Understanding Brain Tumours
On the occasion of World Brain Tumour Day, CE speaks to experts about the symptoms and conditions
HYDERABAD: World Brain Tumour Day is observed annually on June 8 since its inception in 2000 by the German Brain Tumour Association. This health day aims to raise awareness about the condition and honour patients with brain tumours and their caregivers.
A brain tumour can be defined as the growth of abnormal cells in the brain that may disrupt the functions of the brain. Since the day also focuses to highlight the common symptoms of brain tumours, keep reading to learn about the symptoms and treatment of brain tumours.
Brain tumours can be benign or non-cancerous or they can be malignant or cancerous. By definition, malignant tumours are more aggressive. Tumours are based on the site from which the cells originated. According to Dr Rajendra Prasad, Consultant Neuro Surgeon, Aster Prime Hospital, benign tumours grow slowly and rarely spread from the original site. They are more common than malignant tumours. Malignant tumours contain cancer cells and don’t have clear borders. They can grow rapidly and spread to other parts of the brain, making them more dangerous.
Symptoms vary depending on the type of tumour and its location. According to Dr Rajendra Prasad, symptoms such as persistent headaches, problems with vision, issues with short-term memory, speech problems, and coordination issues may occur slowly and gradually get worse. They may also develop quickly in the form of a seizure (fits). However, some people may not experience any symptoms at all.
Diagnosis and Treatment
Regarding diagnosis, Dr Prasad says, “To diagnose a brain tumour, we may carry out a neurological examination that will check various functions for problems with possible links to a brain tumour like limb strength, reflexes, hearing, vision, coordination, skin sensitivity etc. We may then schedule additional tests, including a CT scan, MRI scan and EEG.”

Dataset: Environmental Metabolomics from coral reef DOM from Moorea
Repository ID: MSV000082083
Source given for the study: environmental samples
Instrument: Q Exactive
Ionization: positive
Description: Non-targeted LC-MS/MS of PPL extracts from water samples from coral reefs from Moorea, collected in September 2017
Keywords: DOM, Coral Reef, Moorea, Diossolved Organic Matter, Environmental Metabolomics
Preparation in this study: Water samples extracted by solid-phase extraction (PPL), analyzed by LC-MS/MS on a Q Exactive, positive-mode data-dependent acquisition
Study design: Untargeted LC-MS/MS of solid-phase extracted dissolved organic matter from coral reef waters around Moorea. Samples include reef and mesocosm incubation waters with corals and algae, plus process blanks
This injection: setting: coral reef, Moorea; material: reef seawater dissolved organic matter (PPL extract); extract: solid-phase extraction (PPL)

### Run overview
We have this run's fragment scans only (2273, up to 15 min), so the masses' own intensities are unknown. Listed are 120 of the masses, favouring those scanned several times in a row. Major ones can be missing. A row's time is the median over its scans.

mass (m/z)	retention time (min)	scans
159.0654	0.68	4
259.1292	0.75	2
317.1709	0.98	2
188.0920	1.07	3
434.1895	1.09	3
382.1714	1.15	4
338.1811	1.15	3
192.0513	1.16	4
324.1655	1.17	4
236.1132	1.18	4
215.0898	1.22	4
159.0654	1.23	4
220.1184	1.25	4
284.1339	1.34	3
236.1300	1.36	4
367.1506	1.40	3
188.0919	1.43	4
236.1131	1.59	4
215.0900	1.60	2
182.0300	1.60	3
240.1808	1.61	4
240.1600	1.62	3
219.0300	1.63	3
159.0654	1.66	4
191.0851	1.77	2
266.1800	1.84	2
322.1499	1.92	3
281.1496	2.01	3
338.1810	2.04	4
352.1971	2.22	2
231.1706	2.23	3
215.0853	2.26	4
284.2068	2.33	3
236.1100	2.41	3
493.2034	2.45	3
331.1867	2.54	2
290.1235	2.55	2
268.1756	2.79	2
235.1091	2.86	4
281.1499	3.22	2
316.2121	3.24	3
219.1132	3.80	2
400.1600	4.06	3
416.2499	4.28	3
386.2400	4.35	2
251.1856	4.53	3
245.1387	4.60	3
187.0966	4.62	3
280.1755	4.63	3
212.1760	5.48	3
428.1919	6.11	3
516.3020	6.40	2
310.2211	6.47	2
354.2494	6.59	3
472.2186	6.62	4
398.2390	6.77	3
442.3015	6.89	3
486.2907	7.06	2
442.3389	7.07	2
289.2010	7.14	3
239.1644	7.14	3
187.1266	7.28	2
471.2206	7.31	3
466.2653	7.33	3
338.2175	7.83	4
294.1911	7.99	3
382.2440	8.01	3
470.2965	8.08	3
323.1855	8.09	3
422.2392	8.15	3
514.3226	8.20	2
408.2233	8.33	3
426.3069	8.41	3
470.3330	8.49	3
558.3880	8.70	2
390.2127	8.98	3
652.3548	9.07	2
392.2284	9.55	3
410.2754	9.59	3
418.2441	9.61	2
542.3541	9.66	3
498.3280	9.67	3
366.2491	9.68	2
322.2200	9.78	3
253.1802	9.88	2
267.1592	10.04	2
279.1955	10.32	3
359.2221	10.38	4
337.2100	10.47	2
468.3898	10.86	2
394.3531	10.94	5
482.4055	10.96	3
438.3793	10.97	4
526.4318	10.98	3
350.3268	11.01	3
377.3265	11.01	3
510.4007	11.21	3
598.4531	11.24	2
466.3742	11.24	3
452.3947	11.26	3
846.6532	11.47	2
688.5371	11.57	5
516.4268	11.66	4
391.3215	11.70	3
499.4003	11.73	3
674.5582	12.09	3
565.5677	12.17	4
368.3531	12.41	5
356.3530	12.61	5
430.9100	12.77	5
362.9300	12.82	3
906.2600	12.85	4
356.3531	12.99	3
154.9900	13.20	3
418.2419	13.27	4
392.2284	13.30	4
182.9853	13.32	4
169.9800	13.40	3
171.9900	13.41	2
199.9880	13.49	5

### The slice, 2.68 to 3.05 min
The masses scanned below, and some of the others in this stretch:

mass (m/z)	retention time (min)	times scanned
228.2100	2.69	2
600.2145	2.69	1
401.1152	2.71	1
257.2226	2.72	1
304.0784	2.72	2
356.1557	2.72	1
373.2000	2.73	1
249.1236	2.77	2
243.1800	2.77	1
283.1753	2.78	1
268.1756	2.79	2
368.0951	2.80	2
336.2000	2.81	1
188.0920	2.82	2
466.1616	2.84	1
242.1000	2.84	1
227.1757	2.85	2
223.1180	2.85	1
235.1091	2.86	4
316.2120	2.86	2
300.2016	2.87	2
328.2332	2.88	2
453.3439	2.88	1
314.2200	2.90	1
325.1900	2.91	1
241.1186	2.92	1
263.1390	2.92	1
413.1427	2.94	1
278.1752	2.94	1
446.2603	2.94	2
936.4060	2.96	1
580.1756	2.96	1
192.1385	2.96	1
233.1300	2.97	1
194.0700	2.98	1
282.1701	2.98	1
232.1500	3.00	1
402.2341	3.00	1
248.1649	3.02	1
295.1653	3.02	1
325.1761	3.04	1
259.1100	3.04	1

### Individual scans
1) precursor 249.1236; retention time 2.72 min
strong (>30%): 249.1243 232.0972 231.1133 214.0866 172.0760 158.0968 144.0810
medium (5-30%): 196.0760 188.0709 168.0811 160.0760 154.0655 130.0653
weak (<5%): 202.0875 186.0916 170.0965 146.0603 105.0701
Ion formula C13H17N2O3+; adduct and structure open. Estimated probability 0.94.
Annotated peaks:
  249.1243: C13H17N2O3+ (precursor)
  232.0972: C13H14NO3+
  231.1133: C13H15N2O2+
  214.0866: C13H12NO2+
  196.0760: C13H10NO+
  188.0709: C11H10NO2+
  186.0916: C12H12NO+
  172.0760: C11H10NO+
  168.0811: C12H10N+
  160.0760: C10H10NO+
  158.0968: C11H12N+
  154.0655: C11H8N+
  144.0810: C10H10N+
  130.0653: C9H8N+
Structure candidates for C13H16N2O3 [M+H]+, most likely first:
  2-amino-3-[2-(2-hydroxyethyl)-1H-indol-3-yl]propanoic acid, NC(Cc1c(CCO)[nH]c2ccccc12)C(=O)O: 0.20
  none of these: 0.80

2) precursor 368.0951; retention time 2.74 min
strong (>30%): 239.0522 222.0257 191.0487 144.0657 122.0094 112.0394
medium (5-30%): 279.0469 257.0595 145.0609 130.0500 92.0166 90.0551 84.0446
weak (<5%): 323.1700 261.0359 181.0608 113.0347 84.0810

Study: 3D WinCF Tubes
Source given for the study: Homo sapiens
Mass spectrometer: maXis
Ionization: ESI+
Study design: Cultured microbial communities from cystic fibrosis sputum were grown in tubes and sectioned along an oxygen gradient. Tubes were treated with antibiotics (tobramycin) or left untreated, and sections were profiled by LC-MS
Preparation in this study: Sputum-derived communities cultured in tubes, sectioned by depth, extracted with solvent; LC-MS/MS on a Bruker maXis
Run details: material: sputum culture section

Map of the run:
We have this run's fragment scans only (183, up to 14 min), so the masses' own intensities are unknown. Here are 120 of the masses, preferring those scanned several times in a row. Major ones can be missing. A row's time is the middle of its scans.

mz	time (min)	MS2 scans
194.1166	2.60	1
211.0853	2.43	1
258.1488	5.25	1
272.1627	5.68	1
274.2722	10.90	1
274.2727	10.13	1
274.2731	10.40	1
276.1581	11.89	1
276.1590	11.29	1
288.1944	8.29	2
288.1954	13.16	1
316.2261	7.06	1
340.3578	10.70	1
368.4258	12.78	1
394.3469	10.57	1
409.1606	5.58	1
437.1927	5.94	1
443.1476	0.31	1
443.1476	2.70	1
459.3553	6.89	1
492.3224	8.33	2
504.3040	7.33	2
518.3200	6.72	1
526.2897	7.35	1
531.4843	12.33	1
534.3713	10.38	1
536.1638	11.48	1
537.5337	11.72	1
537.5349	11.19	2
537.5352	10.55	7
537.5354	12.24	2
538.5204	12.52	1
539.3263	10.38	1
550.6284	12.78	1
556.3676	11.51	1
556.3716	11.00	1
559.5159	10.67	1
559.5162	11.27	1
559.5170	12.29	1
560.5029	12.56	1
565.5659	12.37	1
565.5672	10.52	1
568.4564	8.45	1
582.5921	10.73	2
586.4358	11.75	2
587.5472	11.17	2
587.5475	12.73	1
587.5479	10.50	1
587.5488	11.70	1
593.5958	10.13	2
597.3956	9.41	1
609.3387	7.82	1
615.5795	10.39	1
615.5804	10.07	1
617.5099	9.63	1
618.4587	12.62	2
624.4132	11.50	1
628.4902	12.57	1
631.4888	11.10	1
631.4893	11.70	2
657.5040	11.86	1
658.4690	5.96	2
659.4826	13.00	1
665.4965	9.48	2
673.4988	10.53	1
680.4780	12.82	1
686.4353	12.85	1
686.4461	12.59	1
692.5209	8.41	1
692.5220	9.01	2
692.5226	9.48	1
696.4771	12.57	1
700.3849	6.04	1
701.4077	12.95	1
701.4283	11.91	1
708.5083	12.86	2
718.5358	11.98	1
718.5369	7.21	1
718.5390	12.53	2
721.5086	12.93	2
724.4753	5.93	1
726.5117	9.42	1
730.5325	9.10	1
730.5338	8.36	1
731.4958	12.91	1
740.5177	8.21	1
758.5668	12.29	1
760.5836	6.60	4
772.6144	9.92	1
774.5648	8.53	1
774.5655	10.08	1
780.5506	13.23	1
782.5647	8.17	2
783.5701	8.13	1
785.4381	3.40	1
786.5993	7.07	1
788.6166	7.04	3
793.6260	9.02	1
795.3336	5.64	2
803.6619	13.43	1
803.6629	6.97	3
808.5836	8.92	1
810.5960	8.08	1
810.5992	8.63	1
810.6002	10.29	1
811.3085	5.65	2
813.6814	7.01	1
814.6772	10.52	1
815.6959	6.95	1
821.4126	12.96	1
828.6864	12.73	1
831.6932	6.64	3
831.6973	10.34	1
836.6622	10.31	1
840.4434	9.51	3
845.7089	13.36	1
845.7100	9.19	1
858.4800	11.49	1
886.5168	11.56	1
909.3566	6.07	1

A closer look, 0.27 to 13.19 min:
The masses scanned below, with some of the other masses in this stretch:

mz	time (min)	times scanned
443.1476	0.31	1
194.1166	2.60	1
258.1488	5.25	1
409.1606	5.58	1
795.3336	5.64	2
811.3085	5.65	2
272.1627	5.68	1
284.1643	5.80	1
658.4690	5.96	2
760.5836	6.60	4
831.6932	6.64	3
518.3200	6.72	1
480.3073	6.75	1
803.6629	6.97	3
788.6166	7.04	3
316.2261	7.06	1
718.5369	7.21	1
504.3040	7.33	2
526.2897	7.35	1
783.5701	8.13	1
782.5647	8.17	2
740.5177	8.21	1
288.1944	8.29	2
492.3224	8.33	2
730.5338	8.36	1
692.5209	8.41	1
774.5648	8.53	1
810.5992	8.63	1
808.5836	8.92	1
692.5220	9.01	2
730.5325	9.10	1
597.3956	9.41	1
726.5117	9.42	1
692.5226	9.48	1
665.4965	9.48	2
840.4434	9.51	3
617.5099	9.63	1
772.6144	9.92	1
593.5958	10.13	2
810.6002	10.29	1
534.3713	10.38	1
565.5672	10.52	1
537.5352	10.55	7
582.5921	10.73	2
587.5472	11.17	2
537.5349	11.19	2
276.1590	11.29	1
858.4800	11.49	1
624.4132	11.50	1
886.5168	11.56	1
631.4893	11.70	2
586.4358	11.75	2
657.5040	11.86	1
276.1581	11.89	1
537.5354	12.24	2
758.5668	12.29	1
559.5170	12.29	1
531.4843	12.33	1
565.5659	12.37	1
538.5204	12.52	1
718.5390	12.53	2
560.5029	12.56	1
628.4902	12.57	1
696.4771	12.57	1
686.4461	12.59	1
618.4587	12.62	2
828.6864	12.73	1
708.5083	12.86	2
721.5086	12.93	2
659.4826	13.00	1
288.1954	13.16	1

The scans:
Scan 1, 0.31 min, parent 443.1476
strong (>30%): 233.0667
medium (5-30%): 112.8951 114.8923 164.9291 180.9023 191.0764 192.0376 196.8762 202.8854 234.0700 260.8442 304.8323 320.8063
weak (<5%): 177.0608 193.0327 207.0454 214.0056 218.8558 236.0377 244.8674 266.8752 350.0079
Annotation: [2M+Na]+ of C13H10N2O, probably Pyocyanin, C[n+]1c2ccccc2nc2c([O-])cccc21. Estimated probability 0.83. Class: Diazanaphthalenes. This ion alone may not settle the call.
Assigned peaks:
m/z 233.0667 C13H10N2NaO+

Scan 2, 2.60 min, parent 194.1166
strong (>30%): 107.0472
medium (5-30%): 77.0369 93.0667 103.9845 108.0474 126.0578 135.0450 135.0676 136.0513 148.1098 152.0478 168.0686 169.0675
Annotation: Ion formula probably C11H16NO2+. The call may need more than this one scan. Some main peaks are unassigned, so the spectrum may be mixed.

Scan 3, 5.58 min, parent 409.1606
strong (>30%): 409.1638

When determining the appropriate treatment for brain tumours, several factors are considered, including the patient’s age, medical history, tumour location, size, and type. The most common treatment options include:
■ Surgery: Surgery is typically the first line of treatment for brain tumours. The goal is to remove as much of the tumour as possible without damaging the healthy brain tissue surrounding it.
■ Radiation therapy: This treatment aims to destroy the tumour or inhibit its growth by delivering beams of intense energy to the brain from an external source. This causes the tumour to shrink, and the patient’s immune system helps eliminate the destroyed cells.
■ Chemotherapy: Specific drugs are used to treat brain tumours by inhibiting their growth and preventing the duplication of tumour cells. Chemotherapy is often used in conjunction with surgery or radiation therapy.
Brain tumours can happen at any age and in most cases, the cause is unknown. The only known environmental risk factor for brain tumours is exposure to radiation, usually from radiation therapy for other cancers. Family history of brain tumours is rare among affected individuals, but certain familial cancer disorders can contribute to certain types of brain tumours.
People with weaker immune systems, such as those with late-stage HIV, might also have an increased risk of brain tumours. Since the cause is usually not known, prevention and awareness become important to approach this condition in the right way.
“Brain tumour awareness is required so that the tumour can be diagnosed at the early stage and the functional outcome can be improved. If the diagnosis is delayed then the condition can result in neurological deficits and even sometimes in a coma. As a result, treatment can become challenging. Thus, if it is identified early, the patient can have a deficit-free and longer life” says Dr Rajendra Prasad.